The Iraqi government has not assumed the responsibility of continuing reconstruction projects begun by the US, leaving critical infrastructure endeavors falling into disrepair, according to the latest quarterly report by the Special Inspector General for Iraq Reconstruction, Stuart Bowen.
"My auditors found that the asset-transfer process is broken: since June 2006, the GOI (government of Iraq) has not formally accepted a single IRRF (Iraq Relief and Reconstruction Fund) project," Bowen writes in his letter accompanying the report.
In fact, the report concludes that the U.S. government is unilaterally ordering the transfer of many projects without the Iraqi government's consent or acceptance, leaving many in a no-man's land of management.
"The failure of the asset-transfer program raises concerns about the continuing operation and maintenance of U.S.-constructed projects," the report said. "In some cases, the United States has continued to pay for maintaining complete projects that have not been accepted" by Iraq.
Since July 2006, two months after Prime Minister Nouri al-Maliki and his cabinet were installed, the Iraq government hasn't accepted a single U.S.-constructed project, Bowen told the Washington Post. The Finance Ministry and its minister, Bayan Jabr, who was appointed under al-Maliki, changed the process of how Iraq accepts finished reconstruction projects, the report said, "effectively halting" handovers.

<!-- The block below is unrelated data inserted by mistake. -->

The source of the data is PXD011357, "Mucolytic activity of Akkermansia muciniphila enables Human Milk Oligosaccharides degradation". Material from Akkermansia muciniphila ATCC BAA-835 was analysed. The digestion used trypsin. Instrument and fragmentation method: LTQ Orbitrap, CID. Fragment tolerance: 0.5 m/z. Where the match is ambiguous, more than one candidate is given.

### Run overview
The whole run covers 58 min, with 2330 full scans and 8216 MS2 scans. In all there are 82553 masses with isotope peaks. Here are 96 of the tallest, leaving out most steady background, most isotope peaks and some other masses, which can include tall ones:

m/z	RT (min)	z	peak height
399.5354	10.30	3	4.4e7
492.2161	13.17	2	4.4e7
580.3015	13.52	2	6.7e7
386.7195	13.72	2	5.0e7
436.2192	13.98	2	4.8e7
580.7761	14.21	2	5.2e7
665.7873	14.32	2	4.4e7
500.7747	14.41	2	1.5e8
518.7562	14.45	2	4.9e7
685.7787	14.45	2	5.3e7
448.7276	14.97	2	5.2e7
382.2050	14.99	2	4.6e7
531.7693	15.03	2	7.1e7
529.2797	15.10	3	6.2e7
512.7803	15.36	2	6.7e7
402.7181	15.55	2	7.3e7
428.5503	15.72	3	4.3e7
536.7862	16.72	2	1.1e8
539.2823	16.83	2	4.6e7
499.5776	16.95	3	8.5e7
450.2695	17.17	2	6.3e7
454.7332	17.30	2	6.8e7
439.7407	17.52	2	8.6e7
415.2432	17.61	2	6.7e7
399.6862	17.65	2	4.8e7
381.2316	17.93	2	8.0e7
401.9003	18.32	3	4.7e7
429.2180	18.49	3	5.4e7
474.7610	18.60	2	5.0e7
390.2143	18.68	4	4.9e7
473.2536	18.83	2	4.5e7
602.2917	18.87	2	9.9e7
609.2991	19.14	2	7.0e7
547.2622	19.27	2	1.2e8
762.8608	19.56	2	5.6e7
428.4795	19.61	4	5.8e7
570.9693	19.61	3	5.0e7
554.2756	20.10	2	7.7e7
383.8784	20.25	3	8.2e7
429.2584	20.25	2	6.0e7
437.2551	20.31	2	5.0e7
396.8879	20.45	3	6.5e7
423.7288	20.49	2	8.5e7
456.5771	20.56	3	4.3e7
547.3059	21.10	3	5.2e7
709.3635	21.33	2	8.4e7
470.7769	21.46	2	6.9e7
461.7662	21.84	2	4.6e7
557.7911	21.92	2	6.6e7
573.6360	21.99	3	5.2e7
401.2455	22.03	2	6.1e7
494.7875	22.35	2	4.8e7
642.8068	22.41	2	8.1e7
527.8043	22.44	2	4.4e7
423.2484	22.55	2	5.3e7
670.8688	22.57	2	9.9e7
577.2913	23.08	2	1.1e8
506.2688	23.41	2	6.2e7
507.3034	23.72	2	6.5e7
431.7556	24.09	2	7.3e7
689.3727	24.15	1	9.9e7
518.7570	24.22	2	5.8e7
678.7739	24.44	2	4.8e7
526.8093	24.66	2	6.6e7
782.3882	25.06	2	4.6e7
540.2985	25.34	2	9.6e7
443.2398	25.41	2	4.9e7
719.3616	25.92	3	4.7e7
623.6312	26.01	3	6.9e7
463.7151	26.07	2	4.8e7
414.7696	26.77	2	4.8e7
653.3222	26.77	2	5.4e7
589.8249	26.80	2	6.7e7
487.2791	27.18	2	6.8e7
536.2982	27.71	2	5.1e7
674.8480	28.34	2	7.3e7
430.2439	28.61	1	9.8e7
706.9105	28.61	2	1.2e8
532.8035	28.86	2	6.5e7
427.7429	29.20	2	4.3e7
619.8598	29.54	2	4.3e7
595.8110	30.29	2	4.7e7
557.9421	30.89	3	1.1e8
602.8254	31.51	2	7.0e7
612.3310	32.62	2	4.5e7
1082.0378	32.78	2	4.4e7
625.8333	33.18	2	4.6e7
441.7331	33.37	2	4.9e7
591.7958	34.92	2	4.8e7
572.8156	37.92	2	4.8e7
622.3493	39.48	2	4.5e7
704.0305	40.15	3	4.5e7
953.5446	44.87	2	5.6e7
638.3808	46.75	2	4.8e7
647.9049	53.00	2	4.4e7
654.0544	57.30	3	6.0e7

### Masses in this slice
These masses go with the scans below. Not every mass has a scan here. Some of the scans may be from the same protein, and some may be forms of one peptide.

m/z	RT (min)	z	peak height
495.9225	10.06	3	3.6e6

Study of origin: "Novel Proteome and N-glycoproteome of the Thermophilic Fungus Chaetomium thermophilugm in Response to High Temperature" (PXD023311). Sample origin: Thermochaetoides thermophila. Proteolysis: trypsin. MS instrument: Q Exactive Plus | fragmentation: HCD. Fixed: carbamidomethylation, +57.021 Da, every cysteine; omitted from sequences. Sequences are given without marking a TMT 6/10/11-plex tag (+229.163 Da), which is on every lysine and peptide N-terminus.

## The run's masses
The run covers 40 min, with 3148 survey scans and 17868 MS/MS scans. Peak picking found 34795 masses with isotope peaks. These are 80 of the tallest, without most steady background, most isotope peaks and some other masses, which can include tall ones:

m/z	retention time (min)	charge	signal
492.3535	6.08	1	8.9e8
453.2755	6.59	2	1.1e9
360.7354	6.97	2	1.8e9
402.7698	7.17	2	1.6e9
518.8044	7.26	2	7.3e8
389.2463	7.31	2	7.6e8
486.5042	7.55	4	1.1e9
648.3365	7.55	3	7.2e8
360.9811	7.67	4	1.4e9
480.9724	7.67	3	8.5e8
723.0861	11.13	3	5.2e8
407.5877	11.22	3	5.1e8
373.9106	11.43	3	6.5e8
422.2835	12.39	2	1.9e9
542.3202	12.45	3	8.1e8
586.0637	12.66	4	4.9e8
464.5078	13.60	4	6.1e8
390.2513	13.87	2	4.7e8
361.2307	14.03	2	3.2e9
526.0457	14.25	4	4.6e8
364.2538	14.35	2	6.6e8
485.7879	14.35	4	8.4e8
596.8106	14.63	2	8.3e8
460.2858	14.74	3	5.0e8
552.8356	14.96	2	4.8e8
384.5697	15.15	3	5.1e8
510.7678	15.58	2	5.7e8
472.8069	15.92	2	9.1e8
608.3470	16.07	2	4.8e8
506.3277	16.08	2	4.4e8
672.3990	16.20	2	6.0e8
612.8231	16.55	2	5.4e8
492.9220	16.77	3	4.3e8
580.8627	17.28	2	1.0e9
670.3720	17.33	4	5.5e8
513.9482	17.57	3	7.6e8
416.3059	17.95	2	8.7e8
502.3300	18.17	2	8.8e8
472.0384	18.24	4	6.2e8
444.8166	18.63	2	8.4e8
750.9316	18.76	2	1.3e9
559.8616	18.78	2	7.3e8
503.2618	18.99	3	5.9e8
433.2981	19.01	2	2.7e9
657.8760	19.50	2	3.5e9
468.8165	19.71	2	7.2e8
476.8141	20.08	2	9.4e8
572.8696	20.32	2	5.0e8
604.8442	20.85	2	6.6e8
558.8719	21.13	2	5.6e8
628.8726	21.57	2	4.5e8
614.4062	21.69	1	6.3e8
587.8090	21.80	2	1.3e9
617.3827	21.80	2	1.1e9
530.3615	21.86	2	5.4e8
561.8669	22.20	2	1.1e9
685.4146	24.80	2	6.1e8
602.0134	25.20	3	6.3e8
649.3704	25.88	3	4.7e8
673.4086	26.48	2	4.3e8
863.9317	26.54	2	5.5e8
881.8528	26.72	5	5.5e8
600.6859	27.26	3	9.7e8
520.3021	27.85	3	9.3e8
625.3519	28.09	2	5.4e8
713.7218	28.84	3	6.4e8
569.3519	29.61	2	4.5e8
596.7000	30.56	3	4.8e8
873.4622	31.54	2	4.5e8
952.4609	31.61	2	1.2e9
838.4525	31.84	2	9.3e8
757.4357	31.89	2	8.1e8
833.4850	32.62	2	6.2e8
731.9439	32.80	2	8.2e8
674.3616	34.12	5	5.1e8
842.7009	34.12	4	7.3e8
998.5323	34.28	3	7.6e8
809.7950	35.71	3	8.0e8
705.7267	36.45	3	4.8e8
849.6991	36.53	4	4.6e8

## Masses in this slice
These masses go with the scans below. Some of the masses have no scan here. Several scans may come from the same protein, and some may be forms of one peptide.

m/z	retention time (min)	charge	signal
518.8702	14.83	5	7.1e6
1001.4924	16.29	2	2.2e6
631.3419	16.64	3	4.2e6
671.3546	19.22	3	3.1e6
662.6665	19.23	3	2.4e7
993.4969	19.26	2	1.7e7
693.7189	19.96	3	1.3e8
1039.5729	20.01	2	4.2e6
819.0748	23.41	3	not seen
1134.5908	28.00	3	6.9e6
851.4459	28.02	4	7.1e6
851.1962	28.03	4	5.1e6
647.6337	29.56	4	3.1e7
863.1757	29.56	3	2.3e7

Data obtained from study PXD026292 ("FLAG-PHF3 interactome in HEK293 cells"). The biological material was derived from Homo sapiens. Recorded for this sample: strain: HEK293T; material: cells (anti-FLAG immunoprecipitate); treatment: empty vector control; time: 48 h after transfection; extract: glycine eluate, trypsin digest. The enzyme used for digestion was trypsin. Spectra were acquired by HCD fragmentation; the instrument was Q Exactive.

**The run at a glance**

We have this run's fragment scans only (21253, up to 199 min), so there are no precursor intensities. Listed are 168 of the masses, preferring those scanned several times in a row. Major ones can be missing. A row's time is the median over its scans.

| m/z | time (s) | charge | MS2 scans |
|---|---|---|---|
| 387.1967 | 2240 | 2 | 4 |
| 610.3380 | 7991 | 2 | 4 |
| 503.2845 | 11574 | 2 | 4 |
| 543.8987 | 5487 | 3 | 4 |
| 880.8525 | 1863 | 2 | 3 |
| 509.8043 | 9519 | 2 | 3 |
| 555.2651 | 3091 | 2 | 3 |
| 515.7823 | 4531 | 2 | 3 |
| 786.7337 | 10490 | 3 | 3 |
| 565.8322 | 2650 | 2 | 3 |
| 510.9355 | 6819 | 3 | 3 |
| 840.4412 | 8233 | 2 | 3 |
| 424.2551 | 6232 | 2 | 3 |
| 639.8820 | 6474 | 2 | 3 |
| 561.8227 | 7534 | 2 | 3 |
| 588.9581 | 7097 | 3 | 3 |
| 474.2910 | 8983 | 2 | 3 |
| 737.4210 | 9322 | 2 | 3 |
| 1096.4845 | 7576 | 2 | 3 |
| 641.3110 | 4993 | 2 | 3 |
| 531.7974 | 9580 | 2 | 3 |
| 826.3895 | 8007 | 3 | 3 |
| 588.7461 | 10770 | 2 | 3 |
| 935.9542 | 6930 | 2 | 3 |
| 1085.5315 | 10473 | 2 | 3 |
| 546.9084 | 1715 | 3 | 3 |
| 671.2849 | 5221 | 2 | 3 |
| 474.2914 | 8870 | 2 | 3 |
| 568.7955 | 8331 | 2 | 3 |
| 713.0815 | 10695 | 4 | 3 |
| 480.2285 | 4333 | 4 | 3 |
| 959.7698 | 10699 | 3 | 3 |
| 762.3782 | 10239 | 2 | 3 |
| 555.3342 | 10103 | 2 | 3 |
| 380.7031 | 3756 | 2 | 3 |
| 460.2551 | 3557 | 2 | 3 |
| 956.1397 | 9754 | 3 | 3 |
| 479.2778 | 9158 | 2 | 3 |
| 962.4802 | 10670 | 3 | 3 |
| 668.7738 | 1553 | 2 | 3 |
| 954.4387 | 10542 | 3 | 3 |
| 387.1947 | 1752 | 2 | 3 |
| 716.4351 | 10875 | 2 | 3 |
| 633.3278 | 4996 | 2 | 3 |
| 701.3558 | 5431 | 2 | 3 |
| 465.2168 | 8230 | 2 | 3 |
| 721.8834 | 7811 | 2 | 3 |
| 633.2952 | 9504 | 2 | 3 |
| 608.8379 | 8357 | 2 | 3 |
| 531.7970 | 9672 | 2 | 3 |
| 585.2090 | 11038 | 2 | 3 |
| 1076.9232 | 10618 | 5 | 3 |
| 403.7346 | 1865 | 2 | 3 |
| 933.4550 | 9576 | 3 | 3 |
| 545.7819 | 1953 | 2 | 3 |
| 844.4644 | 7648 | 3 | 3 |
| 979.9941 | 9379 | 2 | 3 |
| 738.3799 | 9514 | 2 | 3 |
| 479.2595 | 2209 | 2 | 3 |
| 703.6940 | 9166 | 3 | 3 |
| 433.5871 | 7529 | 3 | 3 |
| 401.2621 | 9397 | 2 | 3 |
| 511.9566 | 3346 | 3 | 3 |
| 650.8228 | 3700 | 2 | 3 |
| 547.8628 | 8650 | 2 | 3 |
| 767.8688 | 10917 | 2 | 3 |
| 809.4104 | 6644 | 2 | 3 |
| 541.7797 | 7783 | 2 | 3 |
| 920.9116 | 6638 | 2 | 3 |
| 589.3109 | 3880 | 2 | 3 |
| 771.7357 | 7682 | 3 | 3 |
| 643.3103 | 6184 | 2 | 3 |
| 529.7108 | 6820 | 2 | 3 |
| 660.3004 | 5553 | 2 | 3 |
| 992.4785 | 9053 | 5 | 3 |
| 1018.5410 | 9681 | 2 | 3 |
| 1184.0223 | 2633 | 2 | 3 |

"There was a program in place, and shortly after Finance Minister Jabr came on is when the asset transfer got off track," Bowen said. Bowen said the Iraqis have "abandoned" the program.
It is not the first time that formerly Damascus-based SCIRI member "Bayan Jabar Al Zubeidi" aka Bayan Baqir Solagh has been at the center of controversy. He was accused of using his previous position as head of the Ministry of the Interior to run Shia death squads and torture units as well as block registrations of private security firms. Some Iraqi's are deeply suspicious of Jaber's intentions and have even accused him of using a false name.
According to the AP, a senior adviser at the Iraqi Planning Ministry, which is responsible for overseeing reconstruction programs, said the government was willing to take over completed projects unless they had immediate budget implications that would need to be addressed.
"We are in need of these projects," said the adviser, Faik Abdul-Rasool. "If it is completed, we would be very happy to receive that project and start running it unless it has a financial implication on the budget, then this would be delayed."
According to the SIGIR report, U.S. officials have formally handed 1,576 incomplete projects worth $2.6 billion to local officials, despite concerns they may not be able to properly finish and run them, but 2,362 completed projects valued at $5.3 billion were still awaiting transfer as of May 31, 2007.
The inspector general recommends the US and Iraqi governments negotiate a bilateral framework to establish the process by which assets transfers would be handled in the future.